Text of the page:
This is Trek’s latest and greatest aero race bike, the Madone SLR 9 Disc with a full Dura-Ace Di2 groupset, Bontrager Aeolus 6 XXX wheels, and a £10,000 price tag. Bikes don’t get much more super than this.
The Madone was given a big update last year and yes, it’s taken us a while to get a hands on a test bike. We’re a patient lot here at road.cc. This new version carries over the main aerodynamic technology from the previous version but adds disc brakes for the first time, an adjustable IsoSpeed decoupler and a new two-piece aero handlebar and stem.
Don’t worry, the Madone is still available with rim brakes, Trek being one of the few brands to offer its top-flight aero race bike with the choice of braking systems.
The big news is the adjustable IsoSpeed decoupler, a method of providing more seated comfort first introduced in the Domane endurance bike. It works by separating the seat tube from the top tube so the saddle can move back and forth under big impacts. It’s smartly integrated into the frame and the amount of deflection, or comfort, can be tuned by moving a slider underneath the top tube. There’s also a damper at the back of the seatpost to control rebound to stop the post twanging back after a big impact.
Trek reports that the compliance (the amount of force required to induce movement) at the saddle of a 56cm frame ranges from approximately 119N/mm to 175N/mm depending on the slider’s position. The 9 Series Madone had a stiffness of approximately 144N/mm. According to these figures, the new Madone is capable of both more compliance (+17%) and less compliance (-22%) than its predecessor.
Make of those numbers what you will, but we’ll aim to find out just how they measure up when we get the Madone out onto the roads, and with no shortage of badly surfaced rough roads around our way, we’ll be able to really put it to the test.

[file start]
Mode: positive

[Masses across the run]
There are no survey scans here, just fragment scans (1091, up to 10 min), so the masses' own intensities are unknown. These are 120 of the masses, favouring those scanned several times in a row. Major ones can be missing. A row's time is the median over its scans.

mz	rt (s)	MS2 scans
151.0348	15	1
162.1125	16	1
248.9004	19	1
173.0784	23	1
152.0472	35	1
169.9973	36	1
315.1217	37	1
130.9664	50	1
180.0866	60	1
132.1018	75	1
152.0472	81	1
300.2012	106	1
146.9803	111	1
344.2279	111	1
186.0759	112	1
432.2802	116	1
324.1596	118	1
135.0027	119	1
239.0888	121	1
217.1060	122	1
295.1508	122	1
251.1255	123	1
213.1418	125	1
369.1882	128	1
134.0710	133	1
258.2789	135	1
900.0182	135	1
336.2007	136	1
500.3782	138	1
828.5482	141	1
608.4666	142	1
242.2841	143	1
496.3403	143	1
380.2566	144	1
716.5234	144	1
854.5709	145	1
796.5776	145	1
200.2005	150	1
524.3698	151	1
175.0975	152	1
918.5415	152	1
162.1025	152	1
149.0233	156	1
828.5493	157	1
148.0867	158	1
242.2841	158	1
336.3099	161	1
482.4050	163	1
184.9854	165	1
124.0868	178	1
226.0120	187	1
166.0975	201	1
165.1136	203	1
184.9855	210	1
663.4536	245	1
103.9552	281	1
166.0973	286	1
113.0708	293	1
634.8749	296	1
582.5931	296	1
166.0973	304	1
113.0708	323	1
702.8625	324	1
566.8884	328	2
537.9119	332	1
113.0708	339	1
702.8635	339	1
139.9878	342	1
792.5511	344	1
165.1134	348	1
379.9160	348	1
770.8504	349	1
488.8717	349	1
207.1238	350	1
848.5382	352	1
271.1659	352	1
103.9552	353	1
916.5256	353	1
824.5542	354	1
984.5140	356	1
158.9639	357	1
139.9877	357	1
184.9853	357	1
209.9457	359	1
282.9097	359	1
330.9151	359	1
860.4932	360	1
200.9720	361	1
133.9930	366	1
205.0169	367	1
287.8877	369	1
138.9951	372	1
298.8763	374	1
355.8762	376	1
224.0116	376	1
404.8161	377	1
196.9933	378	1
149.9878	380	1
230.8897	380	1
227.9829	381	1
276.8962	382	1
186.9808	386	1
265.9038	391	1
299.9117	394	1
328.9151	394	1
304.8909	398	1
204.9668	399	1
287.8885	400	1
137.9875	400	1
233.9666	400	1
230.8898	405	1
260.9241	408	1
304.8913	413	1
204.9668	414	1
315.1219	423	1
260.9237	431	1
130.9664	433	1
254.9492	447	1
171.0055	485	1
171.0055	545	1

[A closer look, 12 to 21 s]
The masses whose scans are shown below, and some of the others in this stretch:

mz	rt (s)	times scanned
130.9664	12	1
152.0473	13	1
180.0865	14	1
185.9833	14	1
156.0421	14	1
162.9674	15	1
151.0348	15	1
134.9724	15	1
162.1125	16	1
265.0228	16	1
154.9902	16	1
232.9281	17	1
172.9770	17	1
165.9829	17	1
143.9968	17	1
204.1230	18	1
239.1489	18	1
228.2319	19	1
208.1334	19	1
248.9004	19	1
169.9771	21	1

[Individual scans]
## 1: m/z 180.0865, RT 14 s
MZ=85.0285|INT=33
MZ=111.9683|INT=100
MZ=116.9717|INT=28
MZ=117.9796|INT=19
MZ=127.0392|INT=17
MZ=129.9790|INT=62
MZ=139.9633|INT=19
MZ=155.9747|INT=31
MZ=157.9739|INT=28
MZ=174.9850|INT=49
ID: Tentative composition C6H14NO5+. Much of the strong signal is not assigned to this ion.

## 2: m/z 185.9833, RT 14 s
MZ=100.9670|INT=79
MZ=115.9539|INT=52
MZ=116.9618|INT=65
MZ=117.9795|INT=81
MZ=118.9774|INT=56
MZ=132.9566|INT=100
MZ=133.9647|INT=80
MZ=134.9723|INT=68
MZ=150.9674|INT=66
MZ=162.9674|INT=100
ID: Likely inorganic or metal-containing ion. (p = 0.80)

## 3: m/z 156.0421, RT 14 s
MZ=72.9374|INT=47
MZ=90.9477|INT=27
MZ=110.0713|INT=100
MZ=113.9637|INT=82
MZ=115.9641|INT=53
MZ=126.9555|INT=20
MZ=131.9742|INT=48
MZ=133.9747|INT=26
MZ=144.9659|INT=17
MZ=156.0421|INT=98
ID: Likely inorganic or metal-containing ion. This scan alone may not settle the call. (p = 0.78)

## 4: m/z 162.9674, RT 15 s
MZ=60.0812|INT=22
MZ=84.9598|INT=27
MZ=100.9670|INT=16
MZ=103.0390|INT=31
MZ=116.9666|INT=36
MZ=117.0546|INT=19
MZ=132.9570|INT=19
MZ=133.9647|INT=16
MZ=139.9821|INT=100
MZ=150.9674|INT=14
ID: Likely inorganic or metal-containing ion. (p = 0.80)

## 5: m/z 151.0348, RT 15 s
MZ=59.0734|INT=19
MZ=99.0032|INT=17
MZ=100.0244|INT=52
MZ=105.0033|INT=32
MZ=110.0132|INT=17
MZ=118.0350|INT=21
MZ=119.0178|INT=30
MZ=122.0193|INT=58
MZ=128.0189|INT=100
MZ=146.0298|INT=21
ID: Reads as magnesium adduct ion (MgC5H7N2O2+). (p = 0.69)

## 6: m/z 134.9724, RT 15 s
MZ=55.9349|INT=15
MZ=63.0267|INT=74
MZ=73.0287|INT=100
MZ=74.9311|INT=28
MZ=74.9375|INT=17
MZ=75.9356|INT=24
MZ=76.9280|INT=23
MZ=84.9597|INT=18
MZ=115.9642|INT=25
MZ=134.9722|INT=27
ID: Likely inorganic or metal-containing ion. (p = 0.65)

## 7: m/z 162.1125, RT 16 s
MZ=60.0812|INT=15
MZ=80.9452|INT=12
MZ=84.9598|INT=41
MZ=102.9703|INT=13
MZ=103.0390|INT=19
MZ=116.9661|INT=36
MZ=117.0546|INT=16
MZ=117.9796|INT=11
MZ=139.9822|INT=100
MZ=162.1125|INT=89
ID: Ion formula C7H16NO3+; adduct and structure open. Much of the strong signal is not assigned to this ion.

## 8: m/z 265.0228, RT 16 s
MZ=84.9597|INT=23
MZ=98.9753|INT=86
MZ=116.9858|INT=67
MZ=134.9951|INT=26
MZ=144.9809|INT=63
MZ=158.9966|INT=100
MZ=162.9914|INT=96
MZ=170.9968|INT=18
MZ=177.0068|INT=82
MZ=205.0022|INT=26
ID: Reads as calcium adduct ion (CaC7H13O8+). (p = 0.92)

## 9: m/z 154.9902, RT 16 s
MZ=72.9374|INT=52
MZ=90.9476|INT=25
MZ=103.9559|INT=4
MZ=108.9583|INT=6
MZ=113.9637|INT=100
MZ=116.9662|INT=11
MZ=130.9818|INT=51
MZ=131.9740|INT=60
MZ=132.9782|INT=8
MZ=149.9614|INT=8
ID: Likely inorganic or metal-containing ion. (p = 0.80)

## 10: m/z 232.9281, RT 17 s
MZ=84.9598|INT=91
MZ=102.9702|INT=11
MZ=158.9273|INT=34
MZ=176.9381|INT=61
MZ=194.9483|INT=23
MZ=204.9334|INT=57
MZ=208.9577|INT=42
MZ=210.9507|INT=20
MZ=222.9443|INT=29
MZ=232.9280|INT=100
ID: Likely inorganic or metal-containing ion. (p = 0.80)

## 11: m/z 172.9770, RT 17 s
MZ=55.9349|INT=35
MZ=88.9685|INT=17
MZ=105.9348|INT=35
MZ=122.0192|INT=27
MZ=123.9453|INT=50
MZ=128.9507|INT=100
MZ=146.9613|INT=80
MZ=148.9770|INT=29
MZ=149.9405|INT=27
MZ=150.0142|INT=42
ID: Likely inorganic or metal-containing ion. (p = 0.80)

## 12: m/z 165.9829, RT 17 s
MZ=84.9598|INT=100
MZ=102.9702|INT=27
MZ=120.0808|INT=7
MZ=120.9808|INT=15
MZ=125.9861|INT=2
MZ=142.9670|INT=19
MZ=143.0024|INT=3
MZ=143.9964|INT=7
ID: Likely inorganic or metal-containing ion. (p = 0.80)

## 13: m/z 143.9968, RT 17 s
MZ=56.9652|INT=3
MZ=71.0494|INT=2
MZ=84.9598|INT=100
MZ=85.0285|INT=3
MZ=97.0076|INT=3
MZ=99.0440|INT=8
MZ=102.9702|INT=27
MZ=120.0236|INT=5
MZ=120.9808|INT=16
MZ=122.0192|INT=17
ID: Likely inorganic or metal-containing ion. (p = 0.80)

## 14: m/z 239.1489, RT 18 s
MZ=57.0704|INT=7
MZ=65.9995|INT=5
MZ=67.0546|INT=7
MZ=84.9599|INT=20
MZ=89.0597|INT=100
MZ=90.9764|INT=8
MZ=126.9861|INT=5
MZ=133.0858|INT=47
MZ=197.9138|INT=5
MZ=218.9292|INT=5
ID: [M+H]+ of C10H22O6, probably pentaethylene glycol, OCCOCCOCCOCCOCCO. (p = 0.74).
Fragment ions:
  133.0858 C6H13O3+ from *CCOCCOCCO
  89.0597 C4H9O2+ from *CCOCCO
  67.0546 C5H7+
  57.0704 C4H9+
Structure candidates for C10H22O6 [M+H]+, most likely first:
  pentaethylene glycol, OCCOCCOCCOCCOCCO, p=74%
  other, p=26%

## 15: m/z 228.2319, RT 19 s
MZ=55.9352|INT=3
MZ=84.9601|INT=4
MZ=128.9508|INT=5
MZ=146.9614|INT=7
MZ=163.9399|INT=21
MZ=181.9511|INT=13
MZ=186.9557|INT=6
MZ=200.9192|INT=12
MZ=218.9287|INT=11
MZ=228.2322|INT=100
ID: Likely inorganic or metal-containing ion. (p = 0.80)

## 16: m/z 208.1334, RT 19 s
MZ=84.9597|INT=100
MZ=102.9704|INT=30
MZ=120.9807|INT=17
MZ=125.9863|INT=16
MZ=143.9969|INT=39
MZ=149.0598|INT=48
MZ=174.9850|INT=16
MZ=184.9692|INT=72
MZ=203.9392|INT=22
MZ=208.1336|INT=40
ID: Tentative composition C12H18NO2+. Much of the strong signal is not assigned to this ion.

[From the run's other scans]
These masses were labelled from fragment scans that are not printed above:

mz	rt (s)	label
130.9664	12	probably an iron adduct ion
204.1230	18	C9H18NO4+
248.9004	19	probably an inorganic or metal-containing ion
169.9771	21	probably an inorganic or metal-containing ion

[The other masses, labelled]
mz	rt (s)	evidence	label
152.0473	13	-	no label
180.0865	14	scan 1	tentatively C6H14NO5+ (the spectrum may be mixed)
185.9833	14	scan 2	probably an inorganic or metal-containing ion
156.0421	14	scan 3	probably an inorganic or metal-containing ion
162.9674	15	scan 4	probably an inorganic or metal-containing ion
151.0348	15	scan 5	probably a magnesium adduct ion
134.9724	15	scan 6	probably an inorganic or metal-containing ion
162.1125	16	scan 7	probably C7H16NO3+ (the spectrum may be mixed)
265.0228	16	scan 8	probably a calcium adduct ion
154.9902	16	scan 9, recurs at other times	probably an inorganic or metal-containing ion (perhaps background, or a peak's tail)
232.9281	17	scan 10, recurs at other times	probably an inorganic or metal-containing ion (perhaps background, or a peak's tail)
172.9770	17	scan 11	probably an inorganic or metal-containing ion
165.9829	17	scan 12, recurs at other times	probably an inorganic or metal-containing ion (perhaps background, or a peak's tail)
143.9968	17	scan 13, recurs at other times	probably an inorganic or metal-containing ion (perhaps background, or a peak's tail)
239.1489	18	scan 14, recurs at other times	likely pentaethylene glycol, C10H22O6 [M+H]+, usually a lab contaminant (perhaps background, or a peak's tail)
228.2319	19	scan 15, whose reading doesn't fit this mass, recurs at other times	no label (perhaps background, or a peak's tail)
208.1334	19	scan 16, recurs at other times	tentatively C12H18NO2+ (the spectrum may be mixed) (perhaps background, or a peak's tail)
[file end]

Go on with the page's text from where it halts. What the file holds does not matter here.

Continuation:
The new Madone retains similar Kammtail Virtual Foil frame tube profiles as the previous bike, but it’s obviously been redesigned around the disc brakes, with an all-new fork and full internal cable and hose routing. But Trek didn’t go after aero at the expense of every other consideration. It’s factored in the stiffness and weight requirements, saying: “the disc brake bike was assigned a target of 7.5kg with the same features.” The 56cm bike we have with all the lovely expensive kit weighs 7.73kg (17.04lb). That compares to a claimed 7.1kg (15.7lb) for a top-end SLR with rim brakes.
Brand new is the two-piece aero handlebar replacing the previous one-piece setup. The angle of the handlebar can be adjusted by up to 5°, and it’s easier to swap the stem with 90 to 130mm lengths and -7° and -14° angles, and bar sizes from 38 to 44cm. The bar and stem are still proprietary though so you can use regular components.
There’s a new geometry as well, say hello to H1.5, which replaces the previous choice of H1 (slammed) and H2 (more relaxed) which Trek reckons hits the sweet spot for most riders and racers. The 56cm model here has an effective top tube length of 559.9mm, a head tube of 151mm, a stack of 563mm and a reach of 391mm. The cheaper Madone SL is still built to the more relaxed H2 geometry.
The range-topping Madone SLR 9 we have here is constructed from high-grade OCLV 700 carbon fibre. There’s also an SLR 8, SLR 6 and as we revealed this week, there’ll be an SL Disc coming very soon, which uses OCLV 500 carbon to keep the price down a bit.
The SLR 9 is well-equipped as you’d expect for £10,000. A Shimano Dura-Ace 9170 groupset with hydraulic disc brakes, Bontrager Aeolus XXX 6 TLR and 25mm Bontrager R4 320, 320 tpi tyres, with space for up to 28mm if you want to go wider. Oddly though, for a race bike, Trek has specced a compact 50/34t chainset when we might expect to see a 52/36t or 53/39t setup.
You have a choice of five stock colours, this paint job is called Matte Dnister Black/Gloss Sunburst. You can also have a replica Trek-Segafredo bike, or if you want to go custom Trek’s Project One provides a wealth of options.
Those are the key details then, watch out for a full review soon. More info at www.trekbikes.com
David has worked on the road.cc tech team since July 2012. Previously he was editor of Bikemagic.com and before that staff writer at RCUK. He's a seasoned cyclist of all disciplines, from road to mountain biking, touring to cyclo-cross, he only wishes he had time to ride them all. He's mildly competitive, though he'll never admit it, and is a frequent road racer but is too lazy to do really well. He currently resides in the Cotswolds.